If you go to France, you might find Type 3 charging stations, which will require you to get a Type 3 to Type 1 cable.

    As previously mentioned, Tesla's North American Chademo adapter should work in Europe with your car, giving you another, much faster, public charging option. However, you may be the first person to actually try this.

    GSP
     
  16. Galve2000

    Galve2000 Member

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    Thank u all for helping me clear all this up! I won't be importing my model S to Greece for at least another 3 or 4 years but I like to have my ducks in a row ahead of time.
     
  17. thanar

    thanar New Member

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    Importing a US model S to Europe brings numerous issues, biggest would be different public charging infrastructures and mobile data protocols. I would not rule out the possibility that assisted driving / autopilot software would not be compatible, due to huge road signing differences between US and Europe.
    If I were you, I would sell the model S upon leaving the states and reserve a model 3 to collect in Greece asap.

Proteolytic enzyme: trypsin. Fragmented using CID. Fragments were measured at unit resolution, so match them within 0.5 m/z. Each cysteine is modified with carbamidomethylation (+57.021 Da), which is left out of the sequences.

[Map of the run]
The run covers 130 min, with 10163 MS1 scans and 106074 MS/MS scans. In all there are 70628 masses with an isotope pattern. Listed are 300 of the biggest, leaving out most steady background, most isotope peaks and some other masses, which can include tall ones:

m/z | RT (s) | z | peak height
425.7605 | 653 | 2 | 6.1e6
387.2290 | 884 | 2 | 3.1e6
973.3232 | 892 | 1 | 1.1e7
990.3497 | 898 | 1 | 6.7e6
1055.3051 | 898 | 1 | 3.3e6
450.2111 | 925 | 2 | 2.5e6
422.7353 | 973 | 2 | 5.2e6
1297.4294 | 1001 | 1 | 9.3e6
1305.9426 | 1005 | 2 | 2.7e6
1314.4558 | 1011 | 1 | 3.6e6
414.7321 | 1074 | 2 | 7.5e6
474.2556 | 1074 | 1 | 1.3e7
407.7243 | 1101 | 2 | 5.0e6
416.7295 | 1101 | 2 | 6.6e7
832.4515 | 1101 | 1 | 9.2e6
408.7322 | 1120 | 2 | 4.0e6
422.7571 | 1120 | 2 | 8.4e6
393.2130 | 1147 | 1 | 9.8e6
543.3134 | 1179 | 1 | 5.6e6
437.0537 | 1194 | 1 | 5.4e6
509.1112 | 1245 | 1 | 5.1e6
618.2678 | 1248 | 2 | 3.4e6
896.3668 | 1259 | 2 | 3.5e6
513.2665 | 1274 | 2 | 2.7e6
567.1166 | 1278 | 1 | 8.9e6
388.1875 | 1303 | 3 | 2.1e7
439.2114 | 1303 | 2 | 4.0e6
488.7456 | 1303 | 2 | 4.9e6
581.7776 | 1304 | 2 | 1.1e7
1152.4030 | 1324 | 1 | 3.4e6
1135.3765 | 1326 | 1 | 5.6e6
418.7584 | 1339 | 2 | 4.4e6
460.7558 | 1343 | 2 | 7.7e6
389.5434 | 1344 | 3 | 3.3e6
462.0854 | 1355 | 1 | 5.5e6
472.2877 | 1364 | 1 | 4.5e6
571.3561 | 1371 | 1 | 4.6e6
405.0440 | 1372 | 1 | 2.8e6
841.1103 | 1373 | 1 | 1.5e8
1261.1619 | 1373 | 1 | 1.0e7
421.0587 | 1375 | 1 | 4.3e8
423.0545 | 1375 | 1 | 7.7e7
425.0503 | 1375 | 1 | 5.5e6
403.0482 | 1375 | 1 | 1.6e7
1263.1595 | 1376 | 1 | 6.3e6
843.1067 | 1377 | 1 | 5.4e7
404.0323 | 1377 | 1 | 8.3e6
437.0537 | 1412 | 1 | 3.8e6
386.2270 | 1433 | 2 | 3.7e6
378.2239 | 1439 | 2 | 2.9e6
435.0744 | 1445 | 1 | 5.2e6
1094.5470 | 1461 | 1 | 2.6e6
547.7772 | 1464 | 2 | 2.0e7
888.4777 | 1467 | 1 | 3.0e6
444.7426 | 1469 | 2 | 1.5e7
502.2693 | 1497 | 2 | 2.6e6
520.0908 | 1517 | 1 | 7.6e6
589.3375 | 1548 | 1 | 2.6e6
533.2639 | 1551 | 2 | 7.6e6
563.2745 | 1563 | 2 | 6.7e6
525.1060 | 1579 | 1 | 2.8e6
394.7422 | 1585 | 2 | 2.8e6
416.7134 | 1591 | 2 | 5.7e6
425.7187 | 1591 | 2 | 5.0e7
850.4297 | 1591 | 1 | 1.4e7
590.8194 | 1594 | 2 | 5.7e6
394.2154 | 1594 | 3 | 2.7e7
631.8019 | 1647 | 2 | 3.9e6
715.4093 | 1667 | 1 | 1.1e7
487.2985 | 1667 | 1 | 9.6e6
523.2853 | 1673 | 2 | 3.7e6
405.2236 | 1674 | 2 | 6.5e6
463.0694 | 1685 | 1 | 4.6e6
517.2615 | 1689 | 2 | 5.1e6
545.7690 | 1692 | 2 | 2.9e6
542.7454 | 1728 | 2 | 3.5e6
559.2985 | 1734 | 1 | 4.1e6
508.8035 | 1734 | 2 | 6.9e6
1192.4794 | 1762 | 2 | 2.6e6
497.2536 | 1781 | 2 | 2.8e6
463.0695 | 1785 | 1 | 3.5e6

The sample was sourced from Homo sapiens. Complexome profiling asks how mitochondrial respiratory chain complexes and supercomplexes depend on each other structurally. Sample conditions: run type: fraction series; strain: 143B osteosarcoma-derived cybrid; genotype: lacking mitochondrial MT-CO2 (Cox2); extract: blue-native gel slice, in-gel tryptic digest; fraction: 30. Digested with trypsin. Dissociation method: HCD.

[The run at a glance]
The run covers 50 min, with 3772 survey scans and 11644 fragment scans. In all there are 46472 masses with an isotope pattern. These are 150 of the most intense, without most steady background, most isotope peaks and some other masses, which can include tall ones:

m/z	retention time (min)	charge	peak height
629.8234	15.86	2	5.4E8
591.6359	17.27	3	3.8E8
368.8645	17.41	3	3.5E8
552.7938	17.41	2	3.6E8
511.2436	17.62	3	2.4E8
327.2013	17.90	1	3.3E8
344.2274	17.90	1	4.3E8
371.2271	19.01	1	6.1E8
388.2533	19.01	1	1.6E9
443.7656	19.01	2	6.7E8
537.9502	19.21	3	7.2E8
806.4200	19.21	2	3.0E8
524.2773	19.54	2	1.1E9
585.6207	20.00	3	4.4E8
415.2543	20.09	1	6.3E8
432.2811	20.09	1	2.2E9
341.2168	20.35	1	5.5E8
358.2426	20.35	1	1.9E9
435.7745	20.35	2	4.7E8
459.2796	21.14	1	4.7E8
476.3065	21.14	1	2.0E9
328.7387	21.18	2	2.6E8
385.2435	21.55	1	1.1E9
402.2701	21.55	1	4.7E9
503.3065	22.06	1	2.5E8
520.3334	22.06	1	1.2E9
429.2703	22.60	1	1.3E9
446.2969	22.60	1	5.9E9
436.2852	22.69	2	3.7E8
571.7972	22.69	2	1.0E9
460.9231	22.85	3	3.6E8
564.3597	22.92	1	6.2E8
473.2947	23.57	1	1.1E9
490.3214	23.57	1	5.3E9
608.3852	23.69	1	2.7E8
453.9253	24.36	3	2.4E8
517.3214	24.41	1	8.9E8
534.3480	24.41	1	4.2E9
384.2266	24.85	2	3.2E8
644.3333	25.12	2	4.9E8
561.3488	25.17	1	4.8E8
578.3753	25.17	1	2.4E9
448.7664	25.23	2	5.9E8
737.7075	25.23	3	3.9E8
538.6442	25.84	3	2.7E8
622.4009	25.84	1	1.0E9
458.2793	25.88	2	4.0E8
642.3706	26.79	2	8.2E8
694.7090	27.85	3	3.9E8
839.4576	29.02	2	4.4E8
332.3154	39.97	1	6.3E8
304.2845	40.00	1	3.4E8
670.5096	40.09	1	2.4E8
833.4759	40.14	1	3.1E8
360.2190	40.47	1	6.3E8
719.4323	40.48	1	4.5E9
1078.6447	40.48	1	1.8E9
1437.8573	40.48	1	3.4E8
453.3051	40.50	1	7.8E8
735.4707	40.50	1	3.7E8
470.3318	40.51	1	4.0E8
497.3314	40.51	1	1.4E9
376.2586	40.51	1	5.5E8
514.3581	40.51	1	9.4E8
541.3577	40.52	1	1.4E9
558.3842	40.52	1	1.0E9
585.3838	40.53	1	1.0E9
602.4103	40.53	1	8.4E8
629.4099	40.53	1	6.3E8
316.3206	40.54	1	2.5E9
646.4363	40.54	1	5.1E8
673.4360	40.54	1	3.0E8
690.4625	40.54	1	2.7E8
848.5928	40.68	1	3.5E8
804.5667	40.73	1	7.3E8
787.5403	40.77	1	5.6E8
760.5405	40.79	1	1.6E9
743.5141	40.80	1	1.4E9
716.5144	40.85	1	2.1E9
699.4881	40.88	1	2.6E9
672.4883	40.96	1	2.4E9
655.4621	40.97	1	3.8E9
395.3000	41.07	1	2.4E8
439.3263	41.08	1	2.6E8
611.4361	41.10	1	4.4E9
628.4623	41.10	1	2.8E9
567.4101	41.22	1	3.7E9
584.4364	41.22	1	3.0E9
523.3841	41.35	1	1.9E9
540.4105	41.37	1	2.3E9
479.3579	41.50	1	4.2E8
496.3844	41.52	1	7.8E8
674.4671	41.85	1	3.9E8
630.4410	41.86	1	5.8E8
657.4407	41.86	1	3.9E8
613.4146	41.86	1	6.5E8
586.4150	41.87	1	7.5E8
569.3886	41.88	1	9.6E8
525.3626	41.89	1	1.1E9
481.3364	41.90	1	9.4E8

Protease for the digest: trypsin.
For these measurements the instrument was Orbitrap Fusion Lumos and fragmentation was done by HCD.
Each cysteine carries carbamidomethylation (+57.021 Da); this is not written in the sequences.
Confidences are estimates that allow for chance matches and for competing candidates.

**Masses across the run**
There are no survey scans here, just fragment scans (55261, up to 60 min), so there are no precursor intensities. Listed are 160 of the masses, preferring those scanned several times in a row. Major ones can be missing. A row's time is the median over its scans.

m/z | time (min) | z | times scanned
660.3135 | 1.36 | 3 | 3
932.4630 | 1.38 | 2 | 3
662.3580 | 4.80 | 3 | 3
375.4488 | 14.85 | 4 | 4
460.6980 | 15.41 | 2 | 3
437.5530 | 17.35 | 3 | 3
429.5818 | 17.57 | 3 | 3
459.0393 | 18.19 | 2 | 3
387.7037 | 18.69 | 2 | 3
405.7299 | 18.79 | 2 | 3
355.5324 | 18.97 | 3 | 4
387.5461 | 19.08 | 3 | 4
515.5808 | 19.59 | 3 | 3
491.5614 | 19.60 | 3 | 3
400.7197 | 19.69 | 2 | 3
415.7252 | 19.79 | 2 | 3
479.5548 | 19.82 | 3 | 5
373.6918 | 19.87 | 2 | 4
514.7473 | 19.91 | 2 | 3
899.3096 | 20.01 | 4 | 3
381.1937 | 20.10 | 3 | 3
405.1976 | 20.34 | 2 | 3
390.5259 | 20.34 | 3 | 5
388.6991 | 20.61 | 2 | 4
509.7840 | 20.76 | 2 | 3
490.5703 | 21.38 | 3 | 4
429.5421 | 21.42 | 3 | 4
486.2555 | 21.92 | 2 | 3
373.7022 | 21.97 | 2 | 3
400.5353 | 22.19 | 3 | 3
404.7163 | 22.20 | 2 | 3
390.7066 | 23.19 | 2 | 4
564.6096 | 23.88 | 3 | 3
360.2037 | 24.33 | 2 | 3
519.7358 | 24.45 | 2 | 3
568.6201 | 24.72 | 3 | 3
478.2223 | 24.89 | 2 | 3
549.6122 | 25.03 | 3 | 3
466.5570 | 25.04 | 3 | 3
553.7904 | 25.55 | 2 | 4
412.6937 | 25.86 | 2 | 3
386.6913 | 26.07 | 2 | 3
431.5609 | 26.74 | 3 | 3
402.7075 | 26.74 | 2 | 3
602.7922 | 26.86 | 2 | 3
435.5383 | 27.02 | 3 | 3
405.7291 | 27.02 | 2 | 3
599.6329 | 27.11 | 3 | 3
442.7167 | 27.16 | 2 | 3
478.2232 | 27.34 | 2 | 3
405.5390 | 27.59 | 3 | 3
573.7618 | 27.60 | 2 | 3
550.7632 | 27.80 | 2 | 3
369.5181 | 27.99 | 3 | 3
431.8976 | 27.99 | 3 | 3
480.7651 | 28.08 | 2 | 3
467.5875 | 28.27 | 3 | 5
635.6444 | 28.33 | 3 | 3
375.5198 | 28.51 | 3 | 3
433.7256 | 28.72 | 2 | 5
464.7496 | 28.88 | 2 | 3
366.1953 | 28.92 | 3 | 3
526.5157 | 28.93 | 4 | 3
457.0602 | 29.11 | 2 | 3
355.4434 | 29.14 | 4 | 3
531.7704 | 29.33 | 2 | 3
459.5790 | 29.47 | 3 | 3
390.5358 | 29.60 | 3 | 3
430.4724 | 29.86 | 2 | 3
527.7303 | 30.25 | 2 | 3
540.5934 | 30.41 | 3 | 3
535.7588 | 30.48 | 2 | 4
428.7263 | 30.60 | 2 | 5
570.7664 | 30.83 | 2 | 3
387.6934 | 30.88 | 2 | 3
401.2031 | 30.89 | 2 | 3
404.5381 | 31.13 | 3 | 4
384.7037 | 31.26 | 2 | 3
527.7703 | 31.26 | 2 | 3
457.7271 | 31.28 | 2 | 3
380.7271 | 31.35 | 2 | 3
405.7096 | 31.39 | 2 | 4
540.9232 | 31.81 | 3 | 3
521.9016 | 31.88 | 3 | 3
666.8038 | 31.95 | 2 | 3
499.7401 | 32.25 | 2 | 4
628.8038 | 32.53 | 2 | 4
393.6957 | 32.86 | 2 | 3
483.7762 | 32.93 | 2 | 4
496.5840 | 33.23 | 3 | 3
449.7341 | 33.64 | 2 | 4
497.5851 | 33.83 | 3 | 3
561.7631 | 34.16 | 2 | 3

18. Galve2000

    Galve2000 Member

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    Does any of this info change if I have dual chargers?
     
  19. sunnyvale

    sunnyvale Member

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    What is "dual chargers" ?
     
  20. Galve2000

    Galve2000 Member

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    Older Model Ss like my own shipped with a single AC-DC converter that was capable of pulling 40 Amps from an outlet. you could double this to 80 Amps by adding a second such AC-DC converter. we call them onboard chargers and "dual chargers" to differentiate them from those vehicles that only have a single charger (like my own)

    Tesla Charging | Tesla

    later Model Ss and all Model X shipped with a single onboard charger capable of 72 Amps, but software limited to 48 Amps

    so i am asking again.. if I pulled 3 phase power into my T02 connection and had dual chargers, would I get 20 kW or 7kW?